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 rbootd(1M)							  rbootd(1M)




 NAME
      rbootd - remote boot server for RMP clients

 SYNOPSIS
      /usr/sbin/rbootd [-a] [-l loglevel] [-L logfile] [-t minutes] [landevs]

 DESCRIPTION
      rbootd services initial boot-up requests from RMP clients over a local
      area network.  Early s700 workstations and all Datacommunications and
      Terminal Controllers (DTC/9000) use this RMP protocol and can only
      communicate with rbootd during boot-up.  Later s700 workstations
      (starting with the s712) use the industry standard BOOTP protocol and
      communicate with bootpd(1M).  Future s700 workstations will use the
      BOOTP protocol.  See the listings below.

      rbootd now acts as a forwarding agent for s700 RMP clients, receiving
      their RMP boot requests and reformulating them into BOOTP boot
      requests that are sent to the local bootpd daemon.  If bootpd replies
      to this boot request, rbootd receives the BOOTP reply and produces an
      RMP reply which is sent to the client.  rbootd continues to act as the
      intermediary in this transaction until the client is successfully
      booted.

      rbootd only responds to DTC clients if they are listed in the map802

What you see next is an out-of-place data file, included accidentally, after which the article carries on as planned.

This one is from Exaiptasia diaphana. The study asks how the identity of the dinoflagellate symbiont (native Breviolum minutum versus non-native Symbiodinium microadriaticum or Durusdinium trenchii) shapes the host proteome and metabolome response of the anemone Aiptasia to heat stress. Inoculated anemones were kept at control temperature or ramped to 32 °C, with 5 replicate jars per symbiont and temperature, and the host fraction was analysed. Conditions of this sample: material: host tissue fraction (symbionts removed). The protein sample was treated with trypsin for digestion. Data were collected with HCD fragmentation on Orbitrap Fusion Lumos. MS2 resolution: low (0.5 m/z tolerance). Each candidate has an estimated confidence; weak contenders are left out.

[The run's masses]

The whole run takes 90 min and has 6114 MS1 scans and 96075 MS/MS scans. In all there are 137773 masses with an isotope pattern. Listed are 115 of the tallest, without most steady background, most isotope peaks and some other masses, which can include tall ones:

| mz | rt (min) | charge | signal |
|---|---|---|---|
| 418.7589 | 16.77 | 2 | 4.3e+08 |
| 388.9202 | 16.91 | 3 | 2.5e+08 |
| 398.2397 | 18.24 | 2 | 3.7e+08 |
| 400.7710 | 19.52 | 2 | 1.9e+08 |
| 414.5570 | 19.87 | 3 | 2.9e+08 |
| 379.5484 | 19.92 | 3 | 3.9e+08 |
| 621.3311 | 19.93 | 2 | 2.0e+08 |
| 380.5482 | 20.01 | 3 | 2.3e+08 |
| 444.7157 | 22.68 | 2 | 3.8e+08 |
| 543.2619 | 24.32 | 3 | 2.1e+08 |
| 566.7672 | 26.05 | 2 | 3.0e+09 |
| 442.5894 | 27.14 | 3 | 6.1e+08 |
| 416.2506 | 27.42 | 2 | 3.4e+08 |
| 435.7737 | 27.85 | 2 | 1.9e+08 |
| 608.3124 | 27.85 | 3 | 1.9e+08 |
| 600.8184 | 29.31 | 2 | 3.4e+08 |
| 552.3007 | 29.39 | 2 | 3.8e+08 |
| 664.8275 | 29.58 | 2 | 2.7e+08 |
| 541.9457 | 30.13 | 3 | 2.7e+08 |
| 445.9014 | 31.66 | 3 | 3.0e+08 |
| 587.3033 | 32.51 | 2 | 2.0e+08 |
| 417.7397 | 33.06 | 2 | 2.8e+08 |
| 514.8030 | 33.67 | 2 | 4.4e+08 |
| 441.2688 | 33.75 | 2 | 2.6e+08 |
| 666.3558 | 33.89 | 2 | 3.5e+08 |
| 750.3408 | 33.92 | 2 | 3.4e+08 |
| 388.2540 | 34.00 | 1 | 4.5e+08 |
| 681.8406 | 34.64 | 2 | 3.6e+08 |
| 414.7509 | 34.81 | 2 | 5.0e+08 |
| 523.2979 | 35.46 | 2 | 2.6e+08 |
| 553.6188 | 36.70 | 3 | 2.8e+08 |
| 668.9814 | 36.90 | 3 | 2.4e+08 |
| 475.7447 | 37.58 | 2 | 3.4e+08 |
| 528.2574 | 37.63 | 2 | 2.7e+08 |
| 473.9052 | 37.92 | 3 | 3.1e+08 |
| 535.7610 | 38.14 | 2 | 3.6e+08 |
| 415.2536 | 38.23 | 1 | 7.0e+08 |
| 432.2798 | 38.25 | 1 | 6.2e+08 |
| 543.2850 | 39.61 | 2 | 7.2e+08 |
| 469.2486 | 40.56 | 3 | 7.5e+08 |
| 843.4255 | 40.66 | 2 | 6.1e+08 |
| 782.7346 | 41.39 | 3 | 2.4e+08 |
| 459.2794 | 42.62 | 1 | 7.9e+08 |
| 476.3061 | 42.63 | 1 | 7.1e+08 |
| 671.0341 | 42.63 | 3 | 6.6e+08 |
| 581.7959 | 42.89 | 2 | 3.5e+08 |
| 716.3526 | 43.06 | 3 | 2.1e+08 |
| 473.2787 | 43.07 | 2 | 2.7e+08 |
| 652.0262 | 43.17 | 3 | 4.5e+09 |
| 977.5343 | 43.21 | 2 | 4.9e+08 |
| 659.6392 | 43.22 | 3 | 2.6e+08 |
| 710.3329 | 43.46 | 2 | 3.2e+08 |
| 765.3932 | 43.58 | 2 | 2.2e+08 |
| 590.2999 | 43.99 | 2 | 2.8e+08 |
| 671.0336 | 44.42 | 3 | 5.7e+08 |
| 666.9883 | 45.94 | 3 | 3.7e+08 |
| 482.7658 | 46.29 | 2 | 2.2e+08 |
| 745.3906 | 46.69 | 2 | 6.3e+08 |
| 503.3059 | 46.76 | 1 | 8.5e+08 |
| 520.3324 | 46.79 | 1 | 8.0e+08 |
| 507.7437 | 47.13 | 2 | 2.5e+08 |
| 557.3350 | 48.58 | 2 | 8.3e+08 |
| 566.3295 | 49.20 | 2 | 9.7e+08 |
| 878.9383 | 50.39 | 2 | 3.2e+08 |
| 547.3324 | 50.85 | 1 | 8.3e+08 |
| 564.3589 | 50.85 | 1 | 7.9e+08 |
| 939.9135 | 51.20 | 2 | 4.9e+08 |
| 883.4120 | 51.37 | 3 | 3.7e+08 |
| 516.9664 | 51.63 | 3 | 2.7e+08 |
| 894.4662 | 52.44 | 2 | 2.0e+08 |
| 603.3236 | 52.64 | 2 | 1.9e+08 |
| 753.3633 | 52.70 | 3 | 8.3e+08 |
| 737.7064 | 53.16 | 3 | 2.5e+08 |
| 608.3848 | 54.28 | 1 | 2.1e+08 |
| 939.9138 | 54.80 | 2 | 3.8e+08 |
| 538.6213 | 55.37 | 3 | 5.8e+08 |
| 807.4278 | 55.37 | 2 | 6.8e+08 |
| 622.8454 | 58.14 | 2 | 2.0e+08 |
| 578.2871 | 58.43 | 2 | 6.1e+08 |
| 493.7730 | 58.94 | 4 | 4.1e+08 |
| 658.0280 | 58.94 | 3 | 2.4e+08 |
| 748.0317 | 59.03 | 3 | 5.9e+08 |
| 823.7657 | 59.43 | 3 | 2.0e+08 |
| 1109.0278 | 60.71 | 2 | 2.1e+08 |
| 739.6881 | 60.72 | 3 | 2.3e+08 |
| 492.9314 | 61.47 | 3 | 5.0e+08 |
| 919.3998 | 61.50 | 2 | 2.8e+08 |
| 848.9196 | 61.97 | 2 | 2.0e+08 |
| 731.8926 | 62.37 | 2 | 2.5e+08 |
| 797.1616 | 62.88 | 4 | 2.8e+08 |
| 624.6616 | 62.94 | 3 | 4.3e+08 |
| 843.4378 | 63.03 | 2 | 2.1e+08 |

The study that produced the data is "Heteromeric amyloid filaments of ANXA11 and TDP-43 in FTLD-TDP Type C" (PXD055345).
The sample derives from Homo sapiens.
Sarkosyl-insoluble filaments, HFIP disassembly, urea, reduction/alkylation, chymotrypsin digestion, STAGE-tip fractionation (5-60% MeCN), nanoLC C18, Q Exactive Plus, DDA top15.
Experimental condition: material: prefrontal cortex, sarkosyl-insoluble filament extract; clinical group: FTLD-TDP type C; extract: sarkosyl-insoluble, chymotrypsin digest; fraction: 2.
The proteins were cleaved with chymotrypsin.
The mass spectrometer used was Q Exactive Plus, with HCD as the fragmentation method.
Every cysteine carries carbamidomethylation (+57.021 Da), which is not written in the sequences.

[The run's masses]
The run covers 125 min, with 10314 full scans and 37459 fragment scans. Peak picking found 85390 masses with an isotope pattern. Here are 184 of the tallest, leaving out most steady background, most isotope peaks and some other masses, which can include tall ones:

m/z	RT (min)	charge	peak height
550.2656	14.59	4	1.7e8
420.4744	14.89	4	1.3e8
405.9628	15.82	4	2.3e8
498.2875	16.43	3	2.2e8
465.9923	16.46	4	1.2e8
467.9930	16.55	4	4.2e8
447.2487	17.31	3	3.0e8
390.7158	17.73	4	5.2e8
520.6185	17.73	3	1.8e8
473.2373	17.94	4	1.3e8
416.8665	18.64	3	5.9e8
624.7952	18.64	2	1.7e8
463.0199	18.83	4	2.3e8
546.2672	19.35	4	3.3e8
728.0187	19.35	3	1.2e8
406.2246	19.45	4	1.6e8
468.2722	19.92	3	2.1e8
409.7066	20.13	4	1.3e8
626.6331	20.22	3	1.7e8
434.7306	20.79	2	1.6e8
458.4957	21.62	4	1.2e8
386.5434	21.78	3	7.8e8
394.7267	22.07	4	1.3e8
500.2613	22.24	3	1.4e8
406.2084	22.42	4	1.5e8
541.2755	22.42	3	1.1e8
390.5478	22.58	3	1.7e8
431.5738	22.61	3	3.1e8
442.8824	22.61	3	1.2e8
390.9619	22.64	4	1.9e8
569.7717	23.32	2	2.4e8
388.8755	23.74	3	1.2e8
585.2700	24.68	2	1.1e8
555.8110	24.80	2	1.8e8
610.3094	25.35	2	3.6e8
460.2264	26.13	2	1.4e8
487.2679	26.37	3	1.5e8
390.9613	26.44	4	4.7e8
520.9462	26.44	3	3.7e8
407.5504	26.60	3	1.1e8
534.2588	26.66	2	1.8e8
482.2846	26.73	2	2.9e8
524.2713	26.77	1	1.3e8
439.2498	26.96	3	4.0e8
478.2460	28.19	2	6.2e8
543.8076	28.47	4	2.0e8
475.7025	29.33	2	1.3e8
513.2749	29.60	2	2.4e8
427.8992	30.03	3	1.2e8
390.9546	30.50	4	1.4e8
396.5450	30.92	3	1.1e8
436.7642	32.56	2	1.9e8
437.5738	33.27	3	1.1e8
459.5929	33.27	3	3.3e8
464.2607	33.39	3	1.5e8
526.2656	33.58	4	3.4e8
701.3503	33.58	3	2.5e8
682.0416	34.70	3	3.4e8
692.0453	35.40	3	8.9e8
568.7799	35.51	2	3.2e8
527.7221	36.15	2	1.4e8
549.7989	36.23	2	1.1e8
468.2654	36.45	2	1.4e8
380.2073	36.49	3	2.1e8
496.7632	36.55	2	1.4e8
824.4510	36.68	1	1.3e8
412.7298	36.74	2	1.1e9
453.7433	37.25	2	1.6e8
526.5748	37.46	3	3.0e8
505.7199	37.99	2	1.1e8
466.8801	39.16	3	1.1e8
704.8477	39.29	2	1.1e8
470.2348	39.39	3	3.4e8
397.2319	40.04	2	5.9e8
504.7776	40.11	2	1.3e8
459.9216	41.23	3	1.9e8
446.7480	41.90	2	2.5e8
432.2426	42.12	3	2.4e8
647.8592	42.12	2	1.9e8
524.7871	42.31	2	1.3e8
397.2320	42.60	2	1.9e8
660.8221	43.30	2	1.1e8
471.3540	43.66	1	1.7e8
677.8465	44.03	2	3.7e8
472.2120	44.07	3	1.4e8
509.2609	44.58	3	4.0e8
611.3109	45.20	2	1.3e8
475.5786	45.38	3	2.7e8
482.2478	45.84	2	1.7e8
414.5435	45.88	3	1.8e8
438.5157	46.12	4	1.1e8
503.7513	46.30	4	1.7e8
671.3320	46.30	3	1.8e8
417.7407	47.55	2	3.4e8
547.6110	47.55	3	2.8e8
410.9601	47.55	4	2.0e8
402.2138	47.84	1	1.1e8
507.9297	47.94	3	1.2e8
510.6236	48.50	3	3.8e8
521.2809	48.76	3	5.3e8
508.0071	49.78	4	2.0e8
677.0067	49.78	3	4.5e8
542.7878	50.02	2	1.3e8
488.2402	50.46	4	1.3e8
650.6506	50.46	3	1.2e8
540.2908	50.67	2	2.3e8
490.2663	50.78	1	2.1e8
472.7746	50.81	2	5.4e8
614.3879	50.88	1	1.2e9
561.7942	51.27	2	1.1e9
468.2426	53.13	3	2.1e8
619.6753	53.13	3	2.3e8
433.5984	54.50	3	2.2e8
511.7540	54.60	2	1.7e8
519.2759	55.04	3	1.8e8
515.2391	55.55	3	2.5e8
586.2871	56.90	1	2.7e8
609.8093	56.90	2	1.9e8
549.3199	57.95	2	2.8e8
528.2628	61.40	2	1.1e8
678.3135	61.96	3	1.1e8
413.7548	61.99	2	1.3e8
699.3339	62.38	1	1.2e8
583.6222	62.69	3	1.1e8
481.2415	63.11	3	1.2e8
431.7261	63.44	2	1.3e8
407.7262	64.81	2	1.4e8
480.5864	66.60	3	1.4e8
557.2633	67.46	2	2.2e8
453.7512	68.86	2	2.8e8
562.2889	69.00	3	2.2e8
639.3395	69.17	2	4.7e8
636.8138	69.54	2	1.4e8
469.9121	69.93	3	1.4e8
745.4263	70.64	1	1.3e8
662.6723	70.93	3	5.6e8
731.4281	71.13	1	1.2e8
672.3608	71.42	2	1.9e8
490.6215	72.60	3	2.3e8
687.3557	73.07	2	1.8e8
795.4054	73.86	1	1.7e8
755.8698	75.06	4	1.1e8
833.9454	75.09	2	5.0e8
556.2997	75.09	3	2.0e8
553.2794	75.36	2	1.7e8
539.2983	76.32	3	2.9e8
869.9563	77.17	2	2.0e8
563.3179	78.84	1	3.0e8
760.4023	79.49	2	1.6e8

file.  The map802 file (a binary file) is created when a DTC is
      configured by dtcconfig(1M) on the host machine.

      In order to boot a s700 RMP client run rbootd and bootpd on the server
      machine, on the same subnet as the client.  If the local bootpd daemon
      is acting as a relay agent, there must also be a remote NFS Diskless
      server with the necessary boot files and NFS or tftp access to those
      files.

    Options
      rbootd supports the following options:

	   -a		 Append to the rbootd log file.	 By default,
			 starting up rbootd truncates the log file.

	   -l loglevel	 Set the amount of information that will be logged
			 in the log file.  rbootd supports the following
			 logging levels:

			      0	   Log only rbootd startup and termination
				   messages.
			      1	   Log all errors.  This is the default
				   logging level.
			      2	   Log rejected boot requests from machines
				   not found in /etc/bootptab or
				   /etc/opt/dtcmgr/map802.




 Hewlett-Packard Company	    - 1 -   HP-UX Release 11i: November 2000






 rbootd(1M)							  rbootd(1M)




			      3	   Log all boot requests.

	   -L logfile	 Specify an alternate file that rbootd should use to
			 log status and error messages.

	   -t minutes	 Grace period before removing inactive temporary
			 files.	 Meaningful only in the tftp-remote
			 configuration.	 Default is 10 minutes.

	   landevs	 Specify the only devices that rbootd should use to
			 listen for boot requests.  The default is all LAN